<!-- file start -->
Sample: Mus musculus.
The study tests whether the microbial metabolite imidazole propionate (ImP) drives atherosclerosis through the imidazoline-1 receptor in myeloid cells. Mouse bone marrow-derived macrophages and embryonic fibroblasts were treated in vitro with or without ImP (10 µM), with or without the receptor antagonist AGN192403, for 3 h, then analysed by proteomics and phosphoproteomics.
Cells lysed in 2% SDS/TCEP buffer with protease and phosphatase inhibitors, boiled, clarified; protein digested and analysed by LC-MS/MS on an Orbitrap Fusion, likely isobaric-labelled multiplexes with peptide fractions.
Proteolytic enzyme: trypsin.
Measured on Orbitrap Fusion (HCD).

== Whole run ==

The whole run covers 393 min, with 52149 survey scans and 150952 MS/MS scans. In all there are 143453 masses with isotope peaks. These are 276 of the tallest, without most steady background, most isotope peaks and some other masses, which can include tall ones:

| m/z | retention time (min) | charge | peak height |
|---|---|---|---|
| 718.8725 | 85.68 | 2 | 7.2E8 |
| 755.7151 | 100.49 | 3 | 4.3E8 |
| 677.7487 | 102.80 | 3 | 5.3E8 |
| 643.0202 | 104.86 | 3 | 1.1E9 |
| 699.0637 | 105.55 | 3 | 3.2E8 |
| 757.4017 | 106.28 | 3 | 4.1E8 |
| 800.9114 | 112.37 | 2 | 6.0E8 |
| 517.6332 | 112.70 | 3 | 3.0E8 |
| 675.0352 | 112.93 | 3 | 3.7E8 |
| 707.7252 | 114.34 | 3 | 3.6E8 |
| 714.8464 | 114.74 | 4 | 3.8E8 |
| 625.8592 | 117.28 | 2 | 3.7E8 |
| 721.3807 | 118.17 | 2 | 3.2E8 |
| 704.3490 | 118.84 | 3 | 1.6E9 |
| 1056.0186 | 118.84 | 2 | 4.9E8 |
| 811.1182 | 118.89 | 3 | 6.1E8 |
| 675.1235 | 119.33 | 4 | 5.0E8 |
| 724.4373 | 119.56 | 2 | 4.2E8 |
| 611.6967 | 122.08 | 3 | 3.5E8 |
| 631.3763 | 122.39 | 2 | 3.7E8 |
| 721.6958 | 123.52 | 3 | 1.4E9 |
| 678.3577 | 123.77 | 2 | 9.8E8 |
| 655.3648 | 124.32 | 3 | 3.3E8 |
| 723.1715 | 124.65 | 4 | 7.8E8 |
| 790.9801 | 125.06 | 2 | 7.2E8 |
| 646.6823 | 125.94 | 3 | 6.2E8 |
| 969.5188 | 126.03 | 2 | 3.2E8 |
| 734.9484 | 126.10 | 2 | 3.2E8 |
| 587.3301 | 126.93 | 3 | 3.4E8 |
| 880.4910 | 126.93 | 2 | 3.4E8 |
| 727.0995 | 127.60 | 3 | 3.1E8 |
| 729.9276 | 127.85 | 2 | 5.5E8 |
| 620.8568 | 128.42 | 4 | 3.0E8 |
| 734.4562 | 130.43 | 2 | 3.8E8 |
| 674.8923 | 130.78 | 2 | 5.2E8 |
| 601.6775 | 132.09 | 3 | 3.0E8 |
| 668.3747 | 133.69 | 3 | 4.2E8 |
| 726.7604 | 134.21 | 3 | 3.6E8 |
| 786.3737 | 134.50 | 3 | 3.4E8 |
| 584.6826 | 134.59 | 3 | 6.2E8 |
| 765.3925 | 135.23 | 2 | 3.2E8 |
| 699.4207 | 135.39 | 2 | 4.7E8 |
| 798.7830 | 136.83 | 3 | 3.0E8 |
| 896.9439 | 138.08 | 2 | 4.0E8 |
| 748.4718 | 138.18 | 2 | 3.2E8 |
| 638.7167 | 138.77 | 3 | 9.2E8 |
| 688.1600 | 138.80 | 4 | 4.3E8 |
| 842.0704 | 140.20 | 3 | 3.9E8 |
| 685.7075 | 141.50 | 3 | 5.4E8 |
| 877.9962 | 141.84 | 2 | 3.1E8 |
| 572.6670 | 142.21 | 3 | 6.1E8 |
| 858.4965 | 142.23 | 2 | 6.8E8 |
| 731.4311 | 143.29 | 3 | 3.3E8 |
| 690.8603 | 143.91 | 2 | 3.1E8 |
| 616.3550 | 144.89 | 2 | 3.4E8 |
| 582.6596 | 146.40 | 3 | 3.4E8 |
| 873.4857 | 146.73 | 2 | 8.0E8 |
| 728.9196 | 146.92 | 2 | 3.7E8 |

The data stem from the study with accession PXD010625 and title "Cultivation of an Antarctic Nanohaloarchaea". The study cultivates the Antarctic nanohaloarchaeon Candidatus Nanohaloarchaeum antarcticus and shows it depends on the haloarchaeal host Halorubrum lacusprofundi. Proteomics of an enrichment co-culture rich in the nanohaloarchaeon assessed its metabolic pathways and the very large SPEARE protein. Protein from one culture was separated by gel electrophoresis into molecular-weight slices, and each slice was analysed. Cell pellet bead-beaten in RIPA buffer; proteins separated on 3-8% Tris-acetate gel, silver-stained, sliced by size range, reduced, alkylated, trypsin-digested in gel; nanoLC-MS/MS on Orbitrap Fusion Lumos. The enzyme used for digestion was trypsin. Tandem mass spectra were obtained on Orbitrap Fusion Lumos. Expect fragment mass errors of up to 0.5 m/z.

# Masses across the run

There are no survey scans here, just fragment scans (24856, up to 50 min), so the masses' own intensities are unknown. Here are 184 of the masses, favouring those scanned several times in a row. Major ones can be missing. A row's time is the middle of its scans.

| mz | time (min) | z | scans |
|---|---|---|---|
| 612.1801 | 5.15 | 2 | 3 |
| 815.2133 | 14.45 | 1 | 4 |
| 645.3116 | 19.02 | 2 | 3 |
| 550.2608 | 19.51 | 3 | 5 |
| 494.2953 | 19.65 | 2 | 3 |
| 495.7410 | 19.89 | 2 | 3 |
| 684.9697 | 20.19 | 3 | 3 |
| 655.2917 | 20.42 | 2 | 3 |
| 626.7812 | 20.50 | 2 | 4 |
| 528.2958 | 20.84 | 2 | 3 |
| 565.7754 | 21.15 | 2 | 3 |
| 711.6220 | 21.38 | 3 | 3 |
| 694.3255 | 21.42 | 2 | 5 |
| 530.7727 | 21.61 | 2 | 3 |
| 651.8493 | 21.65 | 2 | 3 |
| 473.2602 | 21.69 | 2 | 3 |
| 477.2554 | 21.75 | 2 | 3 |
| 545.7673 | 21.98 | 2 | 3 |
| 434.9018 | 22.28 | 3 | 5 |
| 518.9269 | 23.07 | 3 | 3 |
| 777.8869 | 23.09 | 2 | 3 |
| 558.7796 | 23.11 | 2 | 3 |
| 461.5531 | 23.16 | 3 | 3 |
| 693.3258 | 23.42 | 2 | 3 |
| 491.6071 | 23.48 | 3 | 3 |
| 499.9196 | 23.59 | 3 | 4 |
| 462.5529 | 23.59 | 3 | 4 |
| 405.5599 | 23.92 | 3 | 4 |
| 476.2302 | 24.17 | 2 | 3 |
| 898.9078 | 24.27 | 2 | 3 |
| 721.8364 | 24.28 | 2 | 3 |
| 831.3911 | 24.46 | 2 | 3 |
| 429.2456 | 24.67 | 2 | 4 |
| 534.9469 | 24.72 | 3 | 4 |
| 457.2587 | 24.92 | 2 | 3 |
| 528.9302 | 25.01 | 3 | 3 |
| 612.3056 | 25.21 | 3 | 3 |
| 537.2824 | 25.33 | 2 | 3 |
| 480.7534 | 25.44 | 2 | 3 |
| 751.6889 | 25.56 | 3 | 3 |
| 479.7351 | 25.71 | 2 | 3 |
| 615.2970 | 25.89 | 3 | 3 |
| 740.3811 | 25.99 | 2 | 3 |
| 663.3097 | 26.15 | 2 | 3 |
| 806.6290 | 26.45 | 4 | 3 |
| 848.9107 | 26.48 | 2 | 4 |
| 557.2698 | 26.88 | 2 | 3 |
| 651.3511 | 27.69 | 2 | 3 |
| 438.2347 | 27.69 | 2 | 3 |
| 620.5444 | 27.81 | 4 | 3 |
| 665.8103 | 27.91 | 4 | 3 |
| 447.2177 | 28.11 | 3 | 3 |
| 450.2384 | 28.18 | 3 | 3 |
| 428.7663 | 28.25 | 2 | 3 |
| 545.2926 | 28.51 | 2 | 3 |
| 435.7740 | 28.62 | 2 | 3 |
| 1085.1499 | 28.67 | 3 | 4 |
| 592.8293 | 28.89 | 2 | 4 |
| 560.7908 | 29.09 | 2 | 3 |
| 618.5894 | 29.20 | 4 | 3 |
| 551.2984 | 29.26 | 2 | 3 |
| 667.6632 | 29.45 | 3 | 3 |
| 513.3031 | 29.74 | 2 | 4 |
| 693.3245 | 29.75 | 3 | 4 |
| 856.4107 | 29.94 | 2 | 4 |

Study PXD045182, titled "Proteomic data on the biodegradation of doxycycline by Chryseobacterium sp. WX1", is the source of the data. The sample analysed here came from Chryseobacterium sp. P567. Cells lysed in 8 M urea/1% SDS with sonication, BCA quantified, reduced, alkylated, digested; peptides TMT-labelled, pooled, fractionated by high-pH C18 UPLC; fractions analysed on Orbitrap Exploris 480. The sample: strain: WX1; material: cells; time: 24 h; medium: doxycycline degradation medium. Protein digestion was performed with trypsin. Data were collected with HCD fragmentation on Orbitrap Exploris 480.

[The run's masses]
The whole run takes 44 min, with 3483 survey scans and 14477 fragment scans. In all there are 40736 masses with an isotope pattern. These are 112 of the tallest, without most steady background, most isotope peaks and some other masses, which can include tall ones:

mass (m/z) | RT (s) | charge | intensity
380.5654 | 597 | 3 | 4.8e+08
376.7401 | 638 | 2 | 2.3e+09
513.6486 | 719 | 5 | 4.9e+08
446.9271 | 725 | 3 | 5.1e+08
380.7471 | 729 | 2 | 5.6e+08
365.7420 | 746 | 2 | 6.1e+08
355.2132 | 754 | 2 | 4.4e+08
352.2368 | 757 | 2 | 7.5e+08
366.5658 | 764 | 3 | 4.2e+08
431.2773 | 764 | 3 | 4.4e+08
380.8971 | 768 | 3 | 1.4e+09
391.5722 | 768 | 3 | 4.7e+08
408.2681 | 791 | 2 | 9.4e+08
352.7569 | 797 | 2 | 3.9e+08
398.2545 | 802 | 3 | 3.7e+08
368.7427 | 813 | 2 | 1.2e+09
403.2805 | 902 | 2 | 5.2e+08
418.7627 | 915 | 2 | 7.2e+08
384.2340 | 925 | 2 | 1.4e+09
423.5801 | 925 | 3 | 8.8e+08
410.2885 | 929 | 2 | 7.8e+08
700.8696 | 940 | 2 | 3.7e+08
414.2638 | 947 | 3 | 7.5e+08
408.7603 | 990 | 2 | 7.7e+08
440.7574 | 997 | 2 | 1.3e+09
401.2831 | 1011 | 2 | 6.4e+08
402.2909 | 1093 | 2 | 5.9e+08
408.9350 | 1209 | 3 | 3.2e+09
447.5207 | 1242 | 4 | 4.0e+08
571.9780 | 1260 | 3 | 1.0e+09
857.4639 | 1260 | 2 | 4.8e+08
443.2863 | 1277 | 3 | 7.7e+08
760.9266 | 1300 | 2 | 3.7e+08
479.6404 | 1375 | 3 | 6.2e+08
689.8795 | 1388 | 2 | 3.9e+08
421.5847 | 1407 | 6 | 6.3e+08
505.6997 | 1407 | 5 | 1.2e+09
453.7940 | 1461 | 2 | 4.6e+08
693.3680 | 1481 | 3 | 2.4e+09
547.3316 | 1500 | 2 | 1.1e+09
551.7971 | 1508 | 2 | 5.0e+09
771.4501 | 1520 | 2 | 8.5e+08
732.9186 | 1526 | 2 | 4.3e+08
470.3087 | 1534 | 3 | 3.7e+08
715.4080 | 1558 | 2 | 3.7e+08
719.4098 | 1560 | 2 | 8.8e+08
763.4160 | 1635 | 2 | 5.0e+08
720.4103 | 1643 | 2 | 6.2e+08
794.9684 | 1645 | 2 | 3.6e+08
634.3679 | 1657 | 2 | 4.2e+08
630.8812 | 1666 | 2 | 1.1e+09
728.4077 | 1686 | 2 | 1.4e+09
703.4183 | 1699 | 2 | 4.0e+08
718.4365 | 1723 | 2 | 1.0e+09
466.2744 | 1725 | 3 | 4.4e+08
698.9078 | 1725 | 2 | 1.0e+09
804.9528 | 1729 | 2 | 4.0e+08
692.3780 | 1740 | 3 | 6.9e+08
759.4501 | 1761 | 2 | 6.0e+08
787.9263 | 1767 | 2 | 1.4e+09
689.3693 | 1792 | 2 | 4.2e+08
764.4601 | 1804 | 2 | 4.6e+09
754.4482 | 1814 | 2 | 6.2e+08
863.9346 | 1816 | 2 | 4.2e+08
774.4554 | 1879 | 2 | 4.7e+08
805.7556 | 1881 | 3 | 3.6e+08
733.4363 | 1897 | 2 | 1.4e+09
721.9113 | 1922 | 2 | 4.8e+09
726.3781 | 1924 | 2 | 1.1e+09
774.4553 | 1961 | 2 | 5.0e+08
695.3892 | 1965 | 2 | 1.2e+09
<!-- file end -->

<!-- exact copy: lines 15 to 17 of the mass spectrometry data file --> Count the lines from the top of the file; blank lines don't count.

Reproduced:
| 757.4017 | 106.28 | 3 | 4.1E8 |
| 800.9114 | 112.37 | 2 | 6.0E8 |
| 517.6332 | 112.70 | 3 | 3.0E8 |